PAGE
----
Islamabad -  Activists of Pakistan People’s Party on Thursday said that former military ruler Pervez Musharraf’s admission in his memoirs that he handed over hundreds of alleged militants to the US after 9/11 had widened space for agencies’ involvement in enforced disappearances.

PPP Senator Farhatullah Babar said that Musharraf’s claims gave credence to the narrative that state itself was involved in the mysterious disappearances.

The senator was addressing a civil society protest in front of National Press Club against an attempt to abduct an Islamabad-based journalist. Babar said that investigations into Musharraf’s confessions could help understand the mysterious disappearances.

He said that the fact that all institutions including the Parliament, Supreme Court and central and provincial governments had failed to fix responsibility for the enforced disappearances was a proof that those involved in the crime were more powerful than the state and were also invisible.

He said that those challenging state’s security narrative risked disappearance without a trace while those purveying hate speech were roaming free. “Raza of Lahore was advocating peace in the region and peace with India. Raza mysteriously disappeared,” he added.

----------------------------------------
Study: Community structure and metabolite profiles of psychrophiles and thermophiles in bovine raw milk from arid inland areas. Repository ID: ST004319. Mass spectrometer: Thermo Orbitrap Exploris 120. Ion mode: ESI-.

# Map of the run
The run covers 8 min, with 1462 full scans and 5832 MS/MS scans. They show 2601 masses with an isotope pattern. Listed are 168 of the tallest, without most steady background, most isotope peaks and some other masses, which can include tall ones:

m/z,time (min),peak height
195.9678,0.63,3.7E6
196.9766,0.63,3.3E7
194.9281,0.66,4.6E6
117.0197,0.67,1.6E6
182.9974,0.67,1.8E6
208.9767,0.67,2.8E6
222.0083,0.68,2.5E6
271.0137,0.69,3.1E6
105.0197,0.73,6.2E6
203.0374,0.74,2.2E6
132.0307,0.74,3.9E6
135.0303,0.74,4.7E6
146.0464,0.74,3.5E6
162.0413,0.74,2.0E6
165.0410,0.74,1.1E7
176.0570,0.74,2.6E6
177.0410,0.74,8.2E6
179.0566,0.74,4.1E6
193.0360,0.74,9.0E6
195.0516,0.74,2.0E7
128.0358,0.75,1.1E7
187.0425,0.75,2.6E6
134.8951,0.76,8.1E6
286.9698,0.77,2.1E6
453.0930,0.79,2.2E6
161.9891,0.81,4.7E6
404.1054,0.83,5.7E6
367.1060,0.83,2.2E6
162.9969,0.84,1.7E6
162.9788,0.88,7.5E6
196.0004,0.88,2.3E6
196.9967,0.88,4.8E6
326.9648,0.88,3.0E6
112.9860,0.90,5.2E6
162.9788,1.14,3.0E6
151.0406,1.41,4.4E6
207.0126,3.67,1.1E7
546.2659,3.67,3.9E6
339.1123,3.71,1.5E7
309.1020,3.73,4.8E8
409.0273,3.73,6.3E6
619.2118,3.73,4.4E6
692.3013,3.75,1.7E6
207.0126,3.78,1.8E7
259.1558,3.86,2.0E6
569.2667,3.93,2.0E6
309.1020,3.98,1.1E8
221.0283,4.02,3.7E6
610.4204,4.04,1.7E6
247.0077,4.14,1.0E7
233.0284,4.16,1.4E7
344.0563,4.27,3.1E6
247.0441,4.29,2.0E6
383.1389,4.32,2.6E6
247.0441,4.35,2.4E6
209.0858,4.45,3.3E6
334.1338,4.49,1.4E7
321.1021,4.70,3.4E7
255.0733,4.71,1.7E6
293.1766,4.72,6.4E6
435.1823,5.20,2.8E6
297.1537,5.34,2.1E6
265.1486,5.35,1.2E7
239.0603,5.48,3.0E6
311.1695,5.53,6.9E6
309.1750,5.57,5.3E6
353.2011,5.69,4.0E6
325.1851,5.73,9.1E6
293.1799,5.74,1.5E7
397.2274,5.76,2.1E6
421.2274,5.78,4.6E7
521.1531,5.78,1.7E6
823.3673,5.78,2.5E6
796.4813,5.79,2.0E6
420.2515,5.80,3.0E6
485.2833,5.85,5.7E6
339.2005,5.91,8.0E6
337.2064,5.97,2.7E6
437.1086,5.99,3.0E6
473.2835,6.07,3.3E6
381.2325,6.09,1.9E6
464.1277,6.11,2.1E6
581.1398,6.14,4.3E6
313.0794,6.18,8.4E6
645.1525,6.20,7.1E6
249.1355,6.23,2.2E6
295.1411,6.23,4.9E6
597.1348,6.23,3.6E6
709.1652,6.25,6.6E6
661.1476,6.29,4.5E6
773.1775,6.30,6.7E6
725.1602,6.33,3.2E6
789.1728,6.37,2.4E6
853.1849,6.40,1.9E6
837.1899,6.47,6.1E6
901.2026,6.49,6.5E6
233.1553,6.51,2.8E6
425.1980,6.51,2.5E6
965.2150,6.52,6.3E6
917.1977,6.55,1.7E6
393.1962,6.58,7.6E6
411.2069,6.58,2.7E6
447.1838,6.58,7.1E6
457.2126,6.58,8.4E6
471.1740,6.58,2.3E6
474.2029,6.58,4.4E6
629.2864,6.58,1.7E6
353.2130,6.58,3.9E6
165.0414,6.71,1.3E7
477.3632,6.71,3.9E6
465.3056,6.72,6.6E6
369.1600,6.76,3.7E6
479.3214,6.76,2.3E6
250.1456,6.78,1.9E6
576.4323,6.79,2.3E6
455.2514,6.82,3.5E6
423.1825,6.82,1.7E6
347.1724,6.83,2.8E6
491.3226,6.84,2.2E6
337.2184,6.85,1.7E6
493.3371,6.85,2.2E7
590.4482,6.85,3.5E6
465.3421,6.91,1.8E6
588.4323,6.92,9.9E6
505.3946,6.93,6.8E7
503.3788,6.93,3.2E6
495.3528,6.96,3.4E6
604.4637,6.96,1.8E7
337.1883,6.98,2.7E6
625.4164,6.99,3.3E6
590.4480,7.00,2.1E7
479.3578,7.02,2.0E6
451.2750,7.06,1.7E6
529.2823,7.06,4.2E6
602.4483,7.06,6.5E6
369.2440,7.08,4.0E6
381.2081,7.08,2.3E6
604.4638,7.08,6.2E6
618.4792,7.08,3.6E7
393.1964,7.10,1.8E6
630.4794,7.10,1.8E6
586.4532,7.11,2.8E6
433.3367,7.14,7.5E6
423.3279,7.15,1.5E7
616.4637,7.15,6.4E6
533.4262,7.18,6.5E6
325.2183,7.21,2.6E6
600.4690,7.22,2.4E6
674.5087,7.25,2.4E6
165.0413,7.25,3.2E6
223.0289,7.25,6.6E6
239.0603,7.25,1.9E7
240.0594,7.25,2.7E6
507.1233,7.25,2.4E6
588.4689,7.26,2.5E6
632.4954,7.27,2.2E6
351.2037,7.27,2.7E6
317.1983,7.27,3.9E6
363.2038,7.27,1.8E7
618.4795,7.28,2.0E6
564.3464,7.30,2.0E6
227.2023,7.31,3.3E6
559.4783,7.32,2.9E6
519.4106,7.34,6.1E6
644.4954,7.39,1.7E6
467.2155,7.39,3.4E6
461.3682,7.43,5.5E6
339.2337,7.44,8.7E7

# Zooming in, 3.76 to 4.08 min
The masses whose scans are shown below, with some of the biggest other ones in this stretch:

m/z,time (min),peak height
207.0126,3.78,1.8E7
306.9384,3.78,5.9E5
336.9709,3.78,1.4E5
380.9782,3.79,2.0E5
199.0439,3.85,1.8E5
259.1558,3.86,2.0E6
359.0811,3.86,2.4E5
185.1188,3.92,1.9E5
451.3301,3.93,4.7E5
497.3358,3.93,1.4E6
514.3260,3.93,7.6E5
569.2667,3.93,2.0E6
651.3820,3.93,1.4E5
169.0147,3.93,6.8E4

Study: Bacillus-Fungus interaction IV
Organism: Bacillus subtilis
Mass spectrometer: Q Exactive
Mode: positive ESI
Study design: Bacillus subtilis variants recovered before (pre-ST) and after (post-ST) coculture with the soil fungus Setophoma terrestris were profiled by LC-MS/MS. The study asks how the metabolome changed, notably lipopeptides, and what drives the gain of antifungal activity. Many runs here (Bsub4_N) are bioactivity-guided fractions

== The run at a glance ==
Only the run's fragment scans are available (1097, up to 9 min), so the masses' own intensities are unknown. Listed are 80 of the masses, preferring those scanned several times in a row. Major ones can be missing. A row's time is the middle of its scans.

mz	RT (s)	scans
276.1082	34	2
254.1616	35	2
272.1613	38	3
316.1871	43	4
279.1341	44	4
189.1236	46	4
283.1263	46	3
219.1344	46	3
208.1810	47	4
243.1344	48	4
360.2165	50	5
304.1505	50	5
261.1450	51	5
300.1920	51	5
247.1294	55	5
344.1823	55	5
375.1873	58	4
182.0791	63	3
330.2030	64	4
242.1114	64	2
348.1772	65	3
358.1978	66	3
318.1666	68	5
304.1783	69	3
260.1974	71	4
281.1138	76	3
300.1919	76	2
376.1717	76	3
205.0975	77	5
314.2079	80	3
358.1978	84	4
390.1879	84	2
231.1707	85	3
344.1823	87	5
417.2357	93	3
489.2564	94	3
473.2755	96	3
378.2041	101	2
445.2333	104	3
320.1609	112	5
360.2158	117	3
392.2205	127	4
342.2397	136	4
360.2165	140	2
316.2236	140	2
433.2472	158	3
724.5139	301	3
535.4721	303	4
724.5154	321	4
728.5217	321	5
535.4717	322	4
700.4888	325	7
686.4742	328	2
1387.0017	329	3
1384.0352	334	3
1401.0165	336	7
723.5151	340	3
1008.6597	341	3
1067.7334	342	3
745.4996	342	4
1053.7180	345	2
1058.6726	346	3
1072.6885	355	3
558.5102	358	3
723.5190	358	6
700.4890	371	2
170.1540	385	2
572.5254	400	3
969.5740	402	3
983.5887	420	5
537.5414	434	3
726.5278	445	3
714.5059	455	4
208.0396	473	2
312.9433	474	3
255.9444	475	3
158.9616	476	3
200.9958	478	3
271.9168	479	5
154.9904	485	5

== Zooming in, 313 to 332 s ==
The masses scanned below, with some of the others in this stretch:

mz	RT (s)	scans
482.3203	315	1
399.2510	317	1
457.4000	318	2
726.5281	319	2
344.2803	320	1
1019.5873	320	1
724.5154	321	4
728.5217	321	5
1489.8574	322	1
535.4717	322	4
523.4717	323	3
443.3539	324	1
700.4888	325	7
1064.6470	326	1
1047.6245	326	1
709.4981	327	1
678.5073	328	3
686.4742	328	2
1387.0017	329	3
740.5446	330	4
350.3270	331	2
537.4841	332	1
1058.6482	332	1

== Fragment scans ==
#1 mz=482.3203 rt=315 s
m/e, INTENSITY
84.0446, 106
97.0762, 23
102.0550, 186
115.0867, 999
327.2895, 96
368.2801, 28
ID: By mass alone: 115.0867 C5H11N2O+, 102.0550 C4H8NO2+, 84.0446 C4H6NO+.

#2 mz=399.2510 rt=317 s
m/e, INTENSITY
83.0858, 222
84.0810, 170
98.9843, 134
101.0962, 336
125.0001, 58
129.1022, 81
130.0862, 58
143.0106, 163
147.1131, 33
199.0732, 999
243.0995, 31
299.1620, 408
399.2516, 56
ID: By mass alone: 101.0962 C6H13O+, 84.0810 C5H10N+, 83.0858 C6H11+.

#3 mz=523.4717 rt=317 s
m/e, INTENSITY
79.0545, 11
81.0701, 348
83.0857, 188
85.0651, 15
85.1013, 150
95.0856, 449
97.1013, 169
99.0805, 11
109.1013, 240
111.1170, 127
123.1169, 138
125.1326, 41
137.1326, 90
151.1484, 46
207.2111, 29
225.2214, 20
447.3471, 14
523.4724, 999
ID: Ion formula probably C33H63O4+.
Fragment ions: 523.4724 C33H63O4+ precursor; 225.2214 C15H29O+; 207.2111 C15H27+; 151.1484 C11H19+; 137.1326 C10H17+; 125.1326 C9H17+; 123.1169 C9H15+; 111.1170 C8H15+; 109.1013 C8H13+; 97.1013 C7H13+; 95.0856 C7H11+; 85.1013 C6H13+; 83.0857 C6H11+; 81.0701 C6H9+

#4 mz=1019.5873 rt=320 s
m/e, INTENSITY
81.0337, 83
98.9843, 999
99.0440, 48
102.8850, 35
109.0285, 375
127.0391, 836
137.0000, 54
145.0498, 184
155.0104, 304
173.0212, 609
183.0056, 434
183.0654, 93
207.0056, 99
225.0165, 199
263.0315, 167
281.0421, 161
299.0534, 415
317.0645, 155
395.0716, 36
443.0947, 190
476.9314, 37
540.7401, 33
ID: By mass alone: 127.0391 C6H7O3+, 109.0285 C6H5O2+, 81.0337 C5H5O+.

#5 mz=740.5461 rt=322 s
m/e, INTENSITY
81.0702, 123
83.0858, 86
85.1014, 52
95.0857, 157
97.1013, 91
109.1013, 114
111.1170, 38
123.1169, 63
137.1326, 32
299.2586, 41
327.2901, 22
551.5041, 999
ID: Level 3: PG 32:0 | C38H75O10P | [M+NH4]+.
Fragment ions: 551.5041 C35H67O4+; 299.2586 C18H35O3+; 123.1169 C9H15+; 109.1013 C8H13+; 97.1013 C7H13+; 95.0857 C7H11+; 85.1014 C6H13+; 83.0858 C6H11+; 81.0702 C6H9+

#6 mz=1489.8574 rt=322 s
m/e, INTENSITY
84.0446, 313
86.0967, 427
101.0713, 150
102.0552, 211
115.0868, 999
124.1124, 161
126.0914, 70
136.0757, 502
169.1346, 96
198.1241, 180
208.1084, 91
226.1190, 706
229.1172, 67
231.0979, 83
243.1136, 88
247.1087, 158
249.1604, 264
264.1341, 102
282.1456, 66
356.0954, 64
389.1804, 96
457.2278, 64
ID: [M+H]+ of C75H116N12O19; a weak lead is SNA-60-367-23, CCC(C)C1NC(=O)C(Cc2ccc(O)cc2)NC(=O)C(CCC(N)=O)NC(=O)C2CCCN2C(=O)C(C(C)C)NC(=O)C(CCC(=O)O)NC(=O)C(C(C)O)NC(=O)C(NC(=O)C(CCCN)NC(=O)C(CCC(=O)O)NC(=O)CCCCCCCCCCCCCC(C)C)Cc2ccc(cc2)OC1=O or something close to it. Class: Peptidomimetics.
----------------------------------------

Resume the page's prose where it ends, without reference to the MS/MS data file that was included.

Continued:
Babar said that Action in Aid of Civil Power regulation was promulgated in 2011 and given back-dated effect from 2008 to enable the agencies to present before the court those held in custody without trial without fear of prosecution. Those in custody were supposed to be kept in internment centres and tried for crimes in open courts, he said. 

However, he said, these internment centres had turned into Abu Ghuraib-like prisons and there was no information whether how many were held there for how long, whether tried or not and how many died during captivity, he said, demanding a thorough performance evaluation of these centres.

He called for criminalising enforced disappearances, signing international convention on enforced disappearances, implementing recommendations of the UN Working Group that visited Pakistan in 2012 and adopting legislation for state agencies proposed by the Senate.